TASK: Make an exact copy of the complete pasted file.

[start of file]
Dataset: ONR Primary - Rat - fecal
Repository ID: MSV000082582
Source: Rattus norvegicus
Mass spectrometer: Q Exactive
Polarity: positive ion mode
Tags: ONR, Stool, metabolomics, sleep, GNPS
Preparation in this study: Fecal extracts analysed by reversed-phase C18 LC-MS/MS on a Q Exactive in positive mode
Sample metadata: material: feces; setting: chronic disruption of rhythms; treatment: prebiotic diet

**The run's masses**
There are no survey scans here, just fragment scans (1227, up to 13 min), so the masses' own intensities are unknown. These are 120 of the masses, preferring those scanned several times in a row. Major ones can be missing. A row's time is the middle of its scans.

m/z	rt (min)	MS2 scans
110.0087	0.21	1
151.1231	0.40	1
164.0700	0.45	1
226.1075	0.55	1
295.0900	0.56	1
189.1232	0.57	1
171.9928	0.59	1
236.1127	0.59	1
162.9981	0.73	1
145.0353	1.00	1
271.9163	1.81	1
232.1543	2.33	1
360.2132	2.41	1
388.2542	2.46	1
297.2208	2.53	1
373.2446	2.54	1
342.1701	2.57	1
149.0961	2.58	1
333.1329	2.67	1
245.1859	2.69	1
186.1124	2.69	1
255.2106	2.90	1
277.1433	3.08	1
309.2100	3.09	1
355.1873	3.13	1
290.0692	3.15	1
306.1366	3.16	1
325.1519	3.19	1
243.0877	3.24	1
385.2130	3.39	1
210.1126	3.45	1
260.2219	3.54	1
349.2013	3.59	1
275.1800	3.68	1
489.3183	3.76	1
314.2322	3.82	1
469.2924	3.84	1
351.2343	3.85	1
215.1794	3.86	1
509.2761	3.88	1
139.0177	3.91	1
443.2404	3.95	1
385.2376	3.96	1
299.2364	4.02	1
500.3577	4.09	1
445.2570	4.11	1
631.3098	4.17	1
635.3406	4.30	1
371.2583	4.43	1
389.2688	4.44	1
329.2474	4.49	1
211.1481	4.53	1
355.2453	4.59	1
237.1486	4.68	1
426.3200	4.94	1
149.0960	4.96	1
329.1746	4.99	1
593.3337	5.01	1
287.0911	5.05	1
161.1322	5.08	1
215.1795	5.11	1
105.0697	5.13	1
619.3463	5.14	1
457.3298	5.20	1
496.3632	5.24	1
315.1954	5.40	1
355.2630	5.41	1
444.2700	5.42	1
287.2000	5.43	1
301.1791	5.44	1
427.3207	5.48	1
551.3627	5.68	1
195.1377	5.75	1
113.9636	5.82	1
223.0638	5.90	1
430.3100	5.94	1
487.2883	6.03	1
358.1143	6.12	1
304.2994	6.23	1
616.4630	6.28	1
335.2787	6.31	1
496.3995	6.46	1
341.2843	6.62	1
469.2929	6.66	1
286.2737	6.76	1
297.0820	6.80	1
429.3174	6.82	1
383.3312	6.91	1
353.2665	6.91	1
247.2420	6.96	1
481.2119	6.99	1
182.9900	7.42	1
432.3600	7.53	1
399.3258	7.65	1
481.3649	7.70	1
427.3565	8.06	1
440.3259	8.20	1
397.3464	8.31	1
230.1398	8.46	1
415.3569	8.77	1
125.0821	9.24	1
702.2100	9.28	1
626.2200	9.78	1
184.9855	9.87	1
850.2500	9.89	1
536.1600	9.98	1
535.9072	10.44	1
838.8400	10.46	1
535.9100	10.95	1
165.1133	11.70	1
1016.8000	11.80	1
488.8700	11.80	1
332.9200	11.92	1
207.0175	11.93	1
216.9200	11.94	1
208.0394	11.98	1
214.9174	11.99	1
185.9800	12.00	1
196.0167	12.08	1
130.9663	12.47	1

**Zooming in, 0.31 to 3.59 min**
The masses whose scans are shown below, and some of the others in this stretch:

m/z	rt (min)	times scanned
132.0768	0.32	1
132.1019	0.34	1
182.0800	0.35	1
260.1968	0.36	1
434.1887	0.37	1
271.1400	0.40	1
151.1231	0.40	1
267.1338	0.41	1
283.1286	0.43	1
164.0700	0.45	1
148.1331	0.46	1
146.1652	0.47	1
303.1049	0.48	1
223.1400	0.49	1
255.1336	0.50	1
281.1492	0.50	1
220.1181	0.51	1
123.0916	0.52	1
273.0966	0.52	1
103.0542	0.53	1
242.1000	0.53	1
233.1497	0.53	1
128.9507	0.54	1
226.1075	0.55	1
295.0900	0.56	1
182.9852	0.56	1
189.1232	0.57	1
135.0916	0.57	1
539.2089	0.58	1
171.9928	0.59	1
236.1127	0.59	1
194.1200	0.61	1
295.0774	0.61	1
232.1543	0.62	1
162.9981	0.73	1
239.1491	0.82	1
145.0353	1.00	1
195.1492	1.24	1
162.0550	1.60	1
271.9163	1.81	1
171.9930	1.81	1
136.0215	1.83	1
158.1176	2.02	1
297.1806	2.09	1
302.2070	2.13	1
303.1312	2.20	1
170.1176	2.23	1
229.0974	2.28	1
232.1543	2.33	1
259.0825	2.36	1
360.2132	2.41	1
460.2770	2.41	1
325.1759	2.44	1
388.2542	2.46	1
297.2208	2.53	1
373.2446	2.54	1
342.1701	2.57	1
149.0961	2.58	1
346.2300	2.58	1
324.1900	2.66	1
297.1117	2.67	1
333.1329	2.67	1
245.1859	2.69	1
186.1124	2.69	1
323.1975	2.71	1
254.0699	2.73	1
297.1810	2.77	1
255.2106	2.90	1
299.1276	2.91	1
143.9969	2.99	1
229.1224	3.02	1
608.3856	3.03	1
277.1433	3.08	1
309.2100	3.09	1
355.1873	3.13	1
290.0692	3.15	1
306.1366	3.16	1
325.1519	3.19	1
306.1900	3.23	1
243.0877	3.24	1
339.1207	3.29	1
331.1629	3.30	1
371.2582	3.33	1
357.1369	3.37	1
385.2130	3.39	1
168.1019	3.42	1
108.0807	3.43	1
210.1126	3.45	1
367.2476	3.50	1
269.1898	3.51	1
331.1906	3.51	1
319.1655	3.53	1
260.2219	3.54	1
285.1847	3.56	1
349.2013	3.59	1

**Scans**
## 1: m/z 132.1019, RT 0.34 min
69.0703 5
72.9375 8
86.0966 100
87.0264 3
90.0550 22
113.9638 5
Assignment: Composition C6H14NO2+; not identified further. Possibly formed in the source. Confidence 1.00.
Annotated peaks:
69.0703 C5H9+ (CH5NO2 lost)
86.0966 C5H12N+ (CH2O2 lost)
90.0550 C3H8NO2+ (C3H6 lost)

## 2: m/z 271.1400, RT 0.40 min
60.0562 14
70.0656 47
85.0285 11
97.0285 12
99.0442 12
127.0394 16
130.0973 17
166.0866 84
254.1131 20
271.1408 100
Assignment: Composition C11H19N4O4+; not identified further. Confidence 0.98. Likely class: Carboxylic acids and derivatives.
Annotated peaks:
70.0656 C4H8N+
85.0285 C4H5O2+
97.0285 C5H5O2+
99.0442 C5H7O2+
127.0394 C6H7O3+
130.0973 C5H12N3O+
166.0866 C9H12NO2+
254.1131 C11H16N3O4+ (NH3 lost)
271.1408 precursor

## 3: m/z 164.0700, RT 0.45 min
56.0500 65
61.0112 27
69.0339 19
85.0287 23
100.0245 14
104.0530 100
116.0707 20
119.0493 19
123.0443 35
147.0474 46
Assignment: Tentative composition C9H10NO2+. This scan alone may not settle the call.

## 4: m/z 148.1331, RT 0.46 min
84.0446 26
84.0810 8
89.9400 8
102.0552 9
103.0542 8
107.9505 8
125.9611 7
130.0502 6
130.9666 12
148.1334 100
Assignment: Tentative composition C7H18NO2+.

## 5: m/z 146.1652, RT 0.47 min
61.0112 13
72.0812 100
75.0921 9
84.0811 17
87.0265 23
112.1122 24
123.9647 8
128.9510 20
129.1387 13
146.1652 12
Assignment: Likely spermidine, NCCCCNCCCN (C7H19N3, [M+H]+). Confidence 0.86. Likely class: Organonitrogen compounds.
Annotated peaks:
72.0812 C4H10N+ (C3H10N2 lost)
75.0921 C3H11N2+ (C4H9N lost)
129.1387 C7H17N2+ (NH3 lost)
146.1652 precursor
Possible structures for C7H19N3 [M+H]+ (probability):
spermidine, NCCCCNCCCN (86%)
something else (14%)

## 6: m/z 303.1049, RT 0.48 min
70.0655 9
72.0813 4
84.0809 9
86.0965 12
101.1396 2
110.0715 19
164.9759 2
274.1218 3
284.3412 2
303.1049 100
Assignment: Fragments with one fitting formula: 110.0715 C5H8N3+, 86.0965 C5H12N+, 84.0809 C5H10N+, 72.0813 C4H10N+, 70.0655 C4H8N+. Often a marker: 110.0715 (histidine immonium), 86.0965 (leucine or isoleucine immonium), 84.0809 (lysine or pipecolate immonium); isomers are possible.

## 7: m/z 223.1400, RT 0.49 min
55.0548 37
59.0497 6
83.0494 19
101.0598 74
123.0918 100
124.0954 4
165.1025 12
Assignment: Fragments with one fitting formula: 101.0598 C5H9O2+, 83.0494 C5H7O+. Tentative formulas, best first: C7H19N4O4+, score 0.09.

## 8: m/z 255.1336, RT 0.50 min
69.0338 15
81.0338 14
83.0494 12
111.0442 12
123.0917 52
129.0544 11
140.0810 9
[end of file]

Dataset: ONR Primary - Rat - fecal
Repository ID: MSV000082582
Source: Rattus norvegicus
Mass spectrometer: Q Exactive
Polarity: positive ion mode
Tags: ONR, Stool, metabolomics, sleep, GNPS
Preparation in this study: Fecal extracts analysed by reversed-phase C18 LC-MS/MS on a Q Exactive in positive mode
Sample metadata: material: feces; setting: chronic disruption of rhythms; treatment: prebiotic diet

**The run's masses**
There are no survey scans here, just fragment scans (1227, up to 13 min), so the masses' own intensities are unknown. These are 120 of the masses, preferring those scanned several times in a row. Major ones can be missing. A row's time is the middle of its scans.

m/z	rt (min)	MS2 scans
110.0087	0.21	1
151.1231	0.40	1
164.0700	0.45	1
226.1075	0.55	1
295.0900	0.56	1
189.1232	0.57	1
171.9928	0.59	1
236.1127	0.59	1
162.9981	0.73	1
145.0353	1.00	1
271.9163	1.81	1
232.1543	2.33	1
360.2132	2.41	1
388.2542	2.46	1
297.2208	2.53	1
373.2446	2.54	1
342.1701	2.57	1
149.0961	2.58	1
333.1329	2.67	1
245.1859	2.69	1
186.1124	2.69	1
255.2106	2.90	1
277.1433	3.08	1
309.2100	3.09	1
355.1873	3.13	1
290.0692	3.15	1
306.1366	3.16	1
325.1519	3.19	1
243.0877	3.24	1
385.2130	3.39	1
210.1126	3.45	1
260.2219	3.54	1
349.2013	3.59	1
275.1800	3.68	1
489.3183	3.76	1
314.2322	3.82	1
469.2924	3.84	1
351.2343	3.85	1
215.1794	3.86	1
509.2761	3.88	1
139.0177	3.91	1
443.2404	3.95	1
385.2376	3.96	1
299.2364	4.02	1
500.3577	4.09	1
445.2570	4.11	1
631.3098	4.17	1
635.3406	4.30	1
371.2583	4.43	1
389.2688	4.44	1
329.2474	4.49	1
211.1481	4.53	1
355.2453	4.59	1
237.1486	4.68	1
426.3200	4.94	1
149.0960	4.96	1
329.1746	4.99	1
593.3337	5.01	1
287.0911	5.05	1
161.1322	5.08	1
215.1795	5.11	1
105.0697	5.13	1
619.3463	5.14	1
457.3298	5.20	1
496.3632	5.24	1
315.1954	5.40	1
355.2630	5.41	1
444.2700	5.42	1
287.2000	5.43	1
301.1791	5.44	1
427.3207	5.48	1
551.3627	5.68	1
195.1377	5.75	1
113.9636	5.82	1
223.0638	5.90	1
430.3100	5.94	1
487.2883	6.03	1
358.1143	6.12	1
304.2994	6.23	1
616.4630	6.28	1
335.2787	6.31	1
496.3995	6.46	1
341.2843	6.62	1
469.2929	6.66	1
286.2737	6.76	1
297.0820	6.80	1
429.3174	6.82	1
383.3312	6.91	1
353.2665	6.91	1
247.2420	6.96	1
481.2119	6.99	1
182.9900	7.42	1
432.3600	7.53	1
399.3258	7.65	1
481.3649	7.70	1
427.3565	8.06	1
440.3259	8.20	1
397.3464	8.31	1
230.1398	8.46	1
415.3569	8.77	1
125.0821	9.24	1
702.2100	9.28	1
626.2200	9.78	1
184.9855	9.87	1
850.2500	9.89	1
536.1600	9.98	1
535.9072	10.44	1
838.8400	10.46	1
535.9100	10.95	1
165.1133	11.70	1
1016.8000	11.80	1
488.8700	11.80	1
332.9200	11.92	1
207.0175	11.93	1
216.9200	11.94	1
208.0394	11.98	1
214.9174	11.99	1
185.9800	12.00	1
196.0167	12.08	1
130.9663	12.47	1

**Zooming in, 0.31 to 3.59 min**
The masses whose scans are shown below, and some of the others in this stretch:

m/z	rt (min)	times scanned
132.0768	0.32	1
132.1019	0.34	1
182.0800	0.35	1
260.1968	0.36	1
434.1887	0.37	1
271.1400	0.40	1
151.1231	0.40	1
267.1338	0.41	1
283.1286	0.43	1
164.0700	0.45	1
148.1331	0.46	1
146.1652	0.47	1
303.1049	0.48	1
223.1400	0.49	1
255.1336	0.50	1
281.1492	0.50	1
220.1181	0.51	1
123.0916	0.52	1
273.0966	0.52	1
103.0542	0.53	1
242.1000	0.53	1
233.1497	0.53	1
128.9507	0.54	1
226.1075	0.55	1
295.0900	0.56	1
182.9852	0.56	1
189.1232	0.57	1
135.0916	0.57	1
539.2089	0.58	1
171.9928	0.59	1
236.1127	0.59	1
194.1200	0.61	1
295.0774	0.61	1
232.1543	0.62	1
162.9981	0.73	1
239.1491	0.82	1
145.0353	1.00	1
195.1492	1.24	1
162.0550	1.60	1
271.9163	1.81	1
171.9930	1.81	1
136.0215	1.83	1
158.1176	2.02	1
297.1806	2.09	1
302.2070	2.13	1
303.1312	2.20	1
170.1176	2.23	1
229.0974	2.28	1
232.1543	2.33	1
259.0825	2.36	1
360.2132	2.41	1
460.2770	2.41	1
325.1759	2.44	1
388.2542	2.46	1
297.2208	2.53	1
373.2446	2.54	1
342.1701	2.57	1
149.0961	2.58	1
346.2300	2.58	1
324.1900	2.66	1
297.1117	2.67	1
333.1329	2.67	1
245.1859	2.69	1
186.1124	2.69	1
323.1975	2.71	1
254.0699	2.73	1
297.1810	2.77	1
255.2106	2.90	1
299.1276	2.91	1
143.9969	2.99	1
229.1224	3.02	1
608.3856	3.03	1
277.1433	3.08	1
309.2100	3.09	1
355.1873	3.13	1
290.0692	3.15	1
306.1366	3.16	1
325.1519	3.19	1
306.1900	3.23	1
243.0877	3.24	1
339.1207	3.29	1
331.1629	3.30	1
371.2582	3.33	1
357.1369	3.37	1
385.2130	3.39	1
168.1019	3.42	1
108.0807	3.43	1
210.1126	3.45	1
367.2476	3.50	1
269.1898	3.51	1
331.1906	3.51	1
319.1655	3.53	1
260.2219	3.54	1
285.1847	3.56	1
349.2013	3.59	1

**Scans**
## 1: m/z 132.1019, RT 0.34 min
69.0703 5
72.9375 8
86.0966 100
87.0264 3
90.0550 22
113.9638 5
Assignment: Composition C6H14NO2+; not identified further. Possibly formed in the source. Confidence 1.00.
Annotated peaks:
69.0703 C5H9+ (CH5NO2 lost)
86.0966 C5H12N+ (CH2O2 lost)
90.0550 C3H8NO2+ (C3H6 lost)

## 2: m/z 271.1400, RT 0.40 min
60.0562 14
70.0656 47
85.0285 11
97.0285 12
99.0442 12
127.0394 16
130.0973 17
166.0866 84
254.1131 20
271.1408 100
Assignment: Composition C11H19N4O4+; not identified further. Confidence 0.98. Likely class: Carboxylic acids and derivatives.
Annotated peaks:
70.0656 C4H8N+
85.0285 C4H5O2+
97.0285 C5H5O2+
99.0442 C5H7O2+
127.0394 C6H7O3+
130.0973 C5H12N3O+
166.0866 C9H12NO2+
254.1131 C11H16N3O4+ (NH3 lost)
271.1408 precursor

## 3: m/z 164.0700, RT 0.45 min
56.0500 65
61.0112 27
69.0339 19
85.0287 23
100.0245 14
104.0530 100
116.0707 20
119.0493 19
123.0443 35
147.0474 46
Assignment: Tentative composition C9H10NO2+. This scan alone may not settle the call.

## 4: m/z 148.1331, RT 0.46 min
84.0446 26
84.0810 8
89.9400 8
102.0552 9
103.0542 8
107.9505 8
125.9611 7
130.0502 6
130.9666 12
148.1334 100
Assignment: Tentative composition C7H18NO2+.

## 5: m/z 146.1652, RT 0.47 min
61.0112 13
72.0812 100
75.0921 9
84.0811 17
87.0265 23
112.1122 24
123.9647 8
128.9510 20
129.1387 13
146.1652 12
Assignment: Likely spermidine, NCCCCNCCCN (C7H19N3, [M+H]+). Confidence 0.86. Likely class: Organonitrogen compounds.
Annotated peaks:
72.0812 C4H10N+ (C3H10N2 lost)
75.0921 C3H11N2+ (C4H9N lost)
129.1387 C7H17N2+ (NH3 lost)
146.1652 precursor
Possible structures for C7H19N3 [M+H]+ (probability):
spermidine, NCCCCNCCCN (86%)
something else (14%)

## 6: m/z 303.1049, RT 0.48 min
70.0655 9
72.0813 4
84.0809 9
86.0965 12
101.1396 2
110.0715 19
164.9759 2
274.1218 3
284.3412 2
303.1049 100
Assignment: Fragments with one fitting formula: 110.0715 C5H8N3+, 86.0965 C5H12N+, 84.0809 C5H10N+, 72.0813 C4H10N+, 70.0655 C4H8N+. Often a marker: 110.0715 (histidine immonium), 86.0965 (leucine or isoleucine immonium), 84.0809 (lysine or pipecolate immonium); isomers are possible.

## 7: m/z 223.1400, RT 0.49 min
55.0548 37
59.0497 6
83.0494 19
101.0598 74
123.0918 100
124.0954 4
165.1025 12
Assignment: Fragments with one fitting formula: 101.0598 C5H9O2+, 83.0494 C5H7O+. Tentative formulas, best first: C7H19N4O4+, score 0.09.

## 8: m/z 255.1336, RT 0.50 min
69.0338 15
81.0338 14
83.0494 12
111.0442 12
123.0917 52
129.0544 11
140.0810 9